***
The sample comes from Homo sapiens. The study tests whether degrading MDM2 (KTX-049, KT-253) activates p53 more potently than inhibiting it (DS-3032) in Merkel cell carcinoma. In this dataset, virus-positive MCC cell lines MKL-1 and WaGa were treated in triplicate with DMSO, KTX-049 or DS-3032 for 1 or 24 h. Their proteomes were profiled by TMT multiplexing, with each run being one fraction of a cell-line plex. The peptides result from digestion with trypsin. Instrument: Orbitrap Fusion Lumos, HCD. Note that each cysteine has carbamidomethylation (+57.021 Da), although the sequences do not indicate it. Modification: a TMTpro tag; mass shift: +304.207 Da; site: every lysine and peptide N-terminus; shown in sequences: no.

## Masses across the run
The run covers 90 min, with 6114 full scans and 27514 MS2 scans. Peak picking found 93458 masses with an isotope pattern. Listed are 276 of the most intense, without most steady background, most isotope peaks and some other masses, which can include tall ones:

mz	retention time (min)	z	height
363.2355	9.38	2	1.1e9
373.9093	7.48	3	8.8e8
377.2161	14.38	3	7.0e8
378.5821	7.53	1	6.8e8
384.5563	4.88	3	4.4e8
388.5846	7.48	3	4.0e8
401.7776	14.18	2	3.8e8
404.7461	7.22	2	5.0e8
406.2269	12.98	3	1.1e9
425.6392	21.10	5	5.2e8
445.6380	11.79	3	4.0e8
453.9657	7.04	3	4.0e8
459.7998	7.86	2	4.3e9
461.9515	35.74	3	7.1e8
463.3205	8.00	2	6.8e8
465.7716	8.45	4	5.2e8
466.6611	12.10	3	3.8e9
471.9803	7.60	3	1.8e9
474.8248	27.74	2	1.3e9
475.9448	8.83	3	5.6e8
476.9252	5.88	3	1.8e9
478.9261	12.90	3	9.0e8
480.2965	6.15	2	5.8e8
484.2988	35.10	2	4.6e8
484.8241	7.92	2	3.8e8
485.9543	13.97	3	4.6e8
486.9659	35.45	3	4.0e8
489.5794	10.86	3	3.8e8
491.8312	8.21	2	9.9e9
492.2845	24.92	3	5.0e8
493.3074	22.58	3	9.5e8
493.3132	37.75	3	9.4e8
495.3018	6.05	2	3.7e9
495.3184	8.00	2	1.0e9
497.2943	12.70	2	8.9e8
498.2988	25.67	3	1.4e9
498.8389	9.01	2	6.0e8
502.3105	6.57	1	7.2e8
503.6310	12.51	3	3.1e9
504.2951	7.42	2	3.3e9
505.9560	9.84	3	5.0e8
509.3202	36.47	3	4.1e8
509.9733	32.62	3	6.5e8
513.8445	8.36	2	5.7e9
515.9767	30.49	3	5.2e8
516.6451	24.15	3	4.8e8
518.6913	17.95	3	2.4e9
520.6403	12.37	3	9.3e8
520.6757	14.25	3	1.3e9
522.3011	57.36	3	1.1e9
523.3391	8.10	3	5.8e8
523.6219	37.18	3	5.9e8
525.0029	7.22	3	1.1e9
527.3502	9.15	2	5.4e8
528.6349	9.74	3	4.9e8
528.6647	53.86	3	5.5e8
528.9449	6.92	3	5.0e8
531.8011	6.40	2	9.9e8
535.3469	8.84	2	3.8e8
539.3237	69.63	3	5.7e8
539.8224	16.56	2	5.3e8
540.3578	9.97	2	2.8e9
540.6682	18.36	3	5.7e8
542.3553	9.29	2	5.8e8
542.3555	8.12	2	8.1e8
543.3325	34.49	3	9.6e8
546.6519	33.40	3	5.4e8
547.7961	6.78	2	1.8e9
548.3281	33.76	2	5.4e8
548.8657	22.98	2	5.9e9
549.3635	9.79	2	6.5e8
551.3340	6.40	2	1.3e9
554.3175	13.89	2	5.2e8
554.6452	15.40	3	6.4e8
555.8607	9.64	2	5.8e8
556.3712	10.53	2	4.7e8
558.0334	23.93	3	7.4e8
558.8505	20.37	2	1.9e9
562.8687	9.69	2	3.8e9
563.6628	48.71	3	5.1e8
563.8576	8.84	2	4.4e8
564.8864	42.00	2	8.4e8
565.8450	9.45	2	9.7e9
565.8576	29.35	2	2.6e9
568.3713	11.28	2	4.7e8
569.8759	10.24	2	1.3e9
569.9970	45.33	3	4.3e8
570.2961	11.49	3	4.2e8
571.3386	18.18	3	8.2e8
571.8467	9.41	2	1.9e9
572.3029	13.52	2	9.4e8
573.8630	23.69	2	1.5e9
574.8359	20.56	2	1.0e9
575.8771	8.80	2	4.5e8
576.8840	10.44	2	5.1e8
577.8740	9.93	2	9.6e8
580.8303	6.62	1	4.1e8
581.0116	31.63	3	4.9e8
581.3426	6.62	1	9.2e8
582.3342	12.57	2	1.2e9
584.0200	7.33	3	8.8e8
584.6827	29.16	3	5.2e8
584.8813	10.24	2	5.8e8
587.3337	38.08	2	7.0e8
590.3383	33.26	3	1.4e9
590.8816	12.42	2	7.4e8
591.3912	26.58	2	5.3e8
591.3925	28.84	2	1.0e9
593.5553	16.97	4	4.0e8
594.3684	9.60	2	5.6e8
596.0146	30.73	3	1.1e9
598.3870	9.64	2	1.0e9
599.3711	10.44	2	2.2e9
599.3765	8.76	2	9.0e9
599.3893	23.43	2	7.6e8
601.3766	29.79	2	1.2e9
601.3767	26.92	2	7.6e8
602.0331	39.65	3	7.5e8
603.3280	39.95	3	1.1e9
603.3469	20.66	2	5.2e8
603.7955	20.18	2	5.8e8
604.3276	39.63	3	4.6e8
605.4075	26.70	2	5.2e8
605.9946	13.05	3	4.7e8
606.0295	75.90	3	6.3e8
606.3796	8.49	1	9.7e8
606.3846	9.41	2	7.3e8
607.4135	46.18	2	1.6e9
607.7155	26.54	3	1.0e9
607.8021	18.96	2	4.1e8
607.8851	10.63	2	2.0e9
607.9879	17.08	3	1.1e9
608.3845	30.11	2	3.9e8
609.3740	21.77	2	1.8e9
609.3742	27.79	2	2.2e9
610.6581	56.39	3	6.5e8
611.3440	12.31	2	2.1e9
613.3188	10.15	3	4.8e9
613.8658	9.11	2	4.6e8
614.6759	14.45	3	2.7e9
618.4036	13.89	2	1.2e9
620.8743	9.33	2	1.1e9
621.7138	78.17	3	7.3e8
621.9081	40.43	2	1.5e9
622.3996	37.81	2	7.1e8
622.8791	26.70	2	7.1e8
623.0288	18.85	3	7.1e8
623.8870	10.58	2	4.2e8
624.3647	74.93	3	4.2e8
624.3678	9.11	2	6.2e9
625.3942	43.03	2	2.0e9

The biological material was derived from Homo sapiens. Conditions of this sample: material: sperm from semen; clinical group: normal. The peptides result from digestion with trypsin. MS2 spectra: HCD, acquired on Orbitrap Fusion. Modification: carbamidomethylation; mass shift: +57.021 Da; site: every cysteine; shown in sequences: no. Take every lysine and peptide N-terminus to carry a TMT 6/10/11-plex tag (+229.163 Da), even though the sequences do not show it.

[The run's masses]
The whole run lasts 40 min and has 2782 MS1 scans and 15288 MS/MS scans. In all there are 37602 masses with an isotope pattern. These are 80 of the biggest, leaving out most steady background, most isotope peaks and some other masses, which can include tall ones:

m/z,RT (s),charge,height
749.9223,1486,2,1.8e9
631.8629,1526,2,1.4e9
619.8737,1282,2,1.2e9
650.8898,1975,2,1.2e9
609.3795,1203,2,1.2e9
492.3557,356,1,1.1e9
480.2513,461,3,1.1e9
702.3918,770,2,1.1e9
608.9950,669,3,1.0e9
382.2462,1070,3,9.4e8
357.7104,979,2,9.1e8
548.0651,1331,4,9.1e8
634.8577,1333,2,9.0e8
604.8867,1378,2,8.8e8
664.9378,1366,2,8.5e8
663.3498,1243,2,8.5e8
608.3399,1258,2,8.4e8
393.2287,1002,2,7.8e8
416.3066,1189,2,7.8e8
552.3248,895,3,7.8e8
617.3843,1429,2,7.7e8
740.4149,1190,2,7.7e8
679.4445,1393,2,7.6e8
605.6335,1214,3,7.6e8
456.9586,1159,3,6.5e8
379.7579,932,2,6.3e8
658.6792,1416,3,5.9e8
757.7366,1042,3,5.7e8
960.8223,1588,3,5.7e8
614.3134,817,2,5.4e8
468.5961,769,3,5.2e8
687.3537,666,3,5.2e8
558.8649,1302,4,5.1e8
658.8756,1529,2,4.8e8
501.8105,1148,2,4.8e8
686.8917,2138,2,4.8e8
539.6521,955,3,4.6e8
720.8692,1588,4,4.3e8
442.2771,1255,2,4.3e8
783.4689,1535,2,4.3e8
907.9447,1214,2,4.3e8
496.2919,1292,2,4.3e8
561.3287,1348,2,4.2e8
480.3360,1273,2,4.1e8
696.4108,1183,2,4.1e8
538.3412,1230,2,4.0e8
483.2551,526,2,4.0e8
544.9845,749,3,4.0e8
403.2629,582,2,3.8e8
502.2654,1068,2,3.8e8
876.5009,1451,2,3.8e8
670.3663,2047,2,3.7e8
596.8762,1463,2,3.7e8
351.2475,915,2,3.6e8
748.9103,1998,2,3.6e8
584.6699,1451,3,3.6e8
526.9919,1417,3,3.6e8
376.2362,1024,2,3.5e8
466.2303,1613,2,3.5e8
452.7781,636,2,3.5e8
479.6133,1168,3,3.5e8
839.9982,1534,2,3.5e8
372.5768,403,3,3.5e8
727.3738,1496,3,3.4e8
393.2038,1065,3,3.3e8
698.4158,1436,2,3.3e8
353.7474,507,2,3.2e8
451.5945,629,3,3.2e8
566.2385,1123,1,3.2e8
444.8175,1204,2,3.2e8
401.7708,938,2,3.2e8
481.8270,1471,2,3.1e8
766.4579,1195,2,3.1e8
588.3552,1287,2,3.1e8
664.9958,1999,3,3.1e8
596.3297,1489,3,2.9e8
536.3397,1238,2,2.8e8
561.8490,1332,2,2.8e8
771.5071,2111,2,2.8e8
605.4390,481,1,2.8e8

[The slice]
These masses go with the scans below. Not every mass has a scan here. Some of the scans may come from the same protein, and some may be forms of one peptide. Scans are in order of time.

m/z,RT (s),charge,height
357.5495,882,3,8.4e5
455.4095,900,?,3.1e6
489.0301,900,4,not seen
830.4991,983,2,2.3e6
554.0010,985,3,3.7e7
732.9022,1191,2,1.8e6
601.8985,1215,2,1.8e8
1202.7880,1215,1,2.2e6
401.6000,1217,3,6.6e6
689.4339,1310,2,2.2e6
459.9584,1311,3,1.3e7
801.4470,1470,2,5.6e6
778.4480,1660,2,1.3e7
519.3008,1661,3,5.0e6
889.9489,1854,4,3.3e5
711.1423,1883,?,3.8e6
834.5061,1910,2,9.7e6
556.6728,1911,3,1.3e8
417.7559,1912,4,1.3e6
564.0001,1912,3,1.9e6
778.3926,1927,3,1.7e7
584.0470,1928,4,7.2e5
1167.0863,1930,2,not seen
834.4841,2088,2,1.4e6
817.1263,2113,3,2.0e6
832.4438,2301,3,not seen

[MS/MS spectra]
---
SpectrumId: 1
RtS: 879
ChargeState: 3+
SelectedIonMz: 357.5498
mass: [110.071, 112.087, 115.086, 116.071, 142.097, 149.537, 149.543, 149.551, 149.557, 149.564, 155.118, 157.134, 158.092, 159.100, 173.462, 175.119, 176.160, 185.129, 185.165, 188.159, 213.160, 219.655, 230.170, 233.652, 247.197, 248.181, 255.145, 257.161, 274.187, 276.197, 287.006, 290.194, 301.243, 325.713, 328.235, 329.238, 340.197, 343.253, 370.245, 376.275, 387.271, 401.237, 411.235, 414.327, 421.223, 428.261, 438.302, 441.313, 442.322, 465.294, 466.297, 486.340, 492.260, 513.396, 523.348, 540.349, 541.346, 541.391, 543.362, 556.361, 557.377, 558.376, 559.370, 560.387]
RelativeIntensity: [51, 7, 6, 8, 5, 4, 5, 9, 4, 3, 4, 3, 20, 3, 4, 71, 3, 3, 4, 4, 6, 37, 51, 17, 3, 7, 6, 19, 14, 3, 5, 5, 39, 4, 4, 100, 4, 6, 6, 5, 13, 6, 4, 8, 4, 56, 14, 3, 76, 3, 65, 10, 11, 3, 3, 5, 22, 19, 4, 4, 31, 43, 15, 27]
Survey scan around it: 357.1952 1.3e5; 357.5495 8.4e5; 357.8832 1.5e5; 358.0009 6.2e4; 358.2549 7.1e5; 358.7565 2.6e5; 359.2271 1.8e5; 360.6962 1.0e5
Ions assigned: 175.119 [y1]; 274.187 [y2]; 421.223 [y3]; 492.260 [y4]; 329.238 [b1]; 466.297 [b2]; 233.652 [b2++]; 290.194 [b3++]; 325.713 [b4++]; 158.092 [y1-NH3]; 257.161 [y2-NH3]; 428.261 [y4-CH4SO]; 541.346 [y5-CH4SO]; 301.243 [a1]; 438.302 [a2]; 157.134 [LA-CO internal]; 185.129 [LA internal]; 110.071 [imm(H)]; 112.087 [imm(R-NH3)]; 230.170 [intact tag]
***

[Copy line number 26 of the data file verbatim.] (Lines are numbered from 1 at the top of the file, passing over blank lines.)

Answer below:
478.9261	12.90	3	9.0e8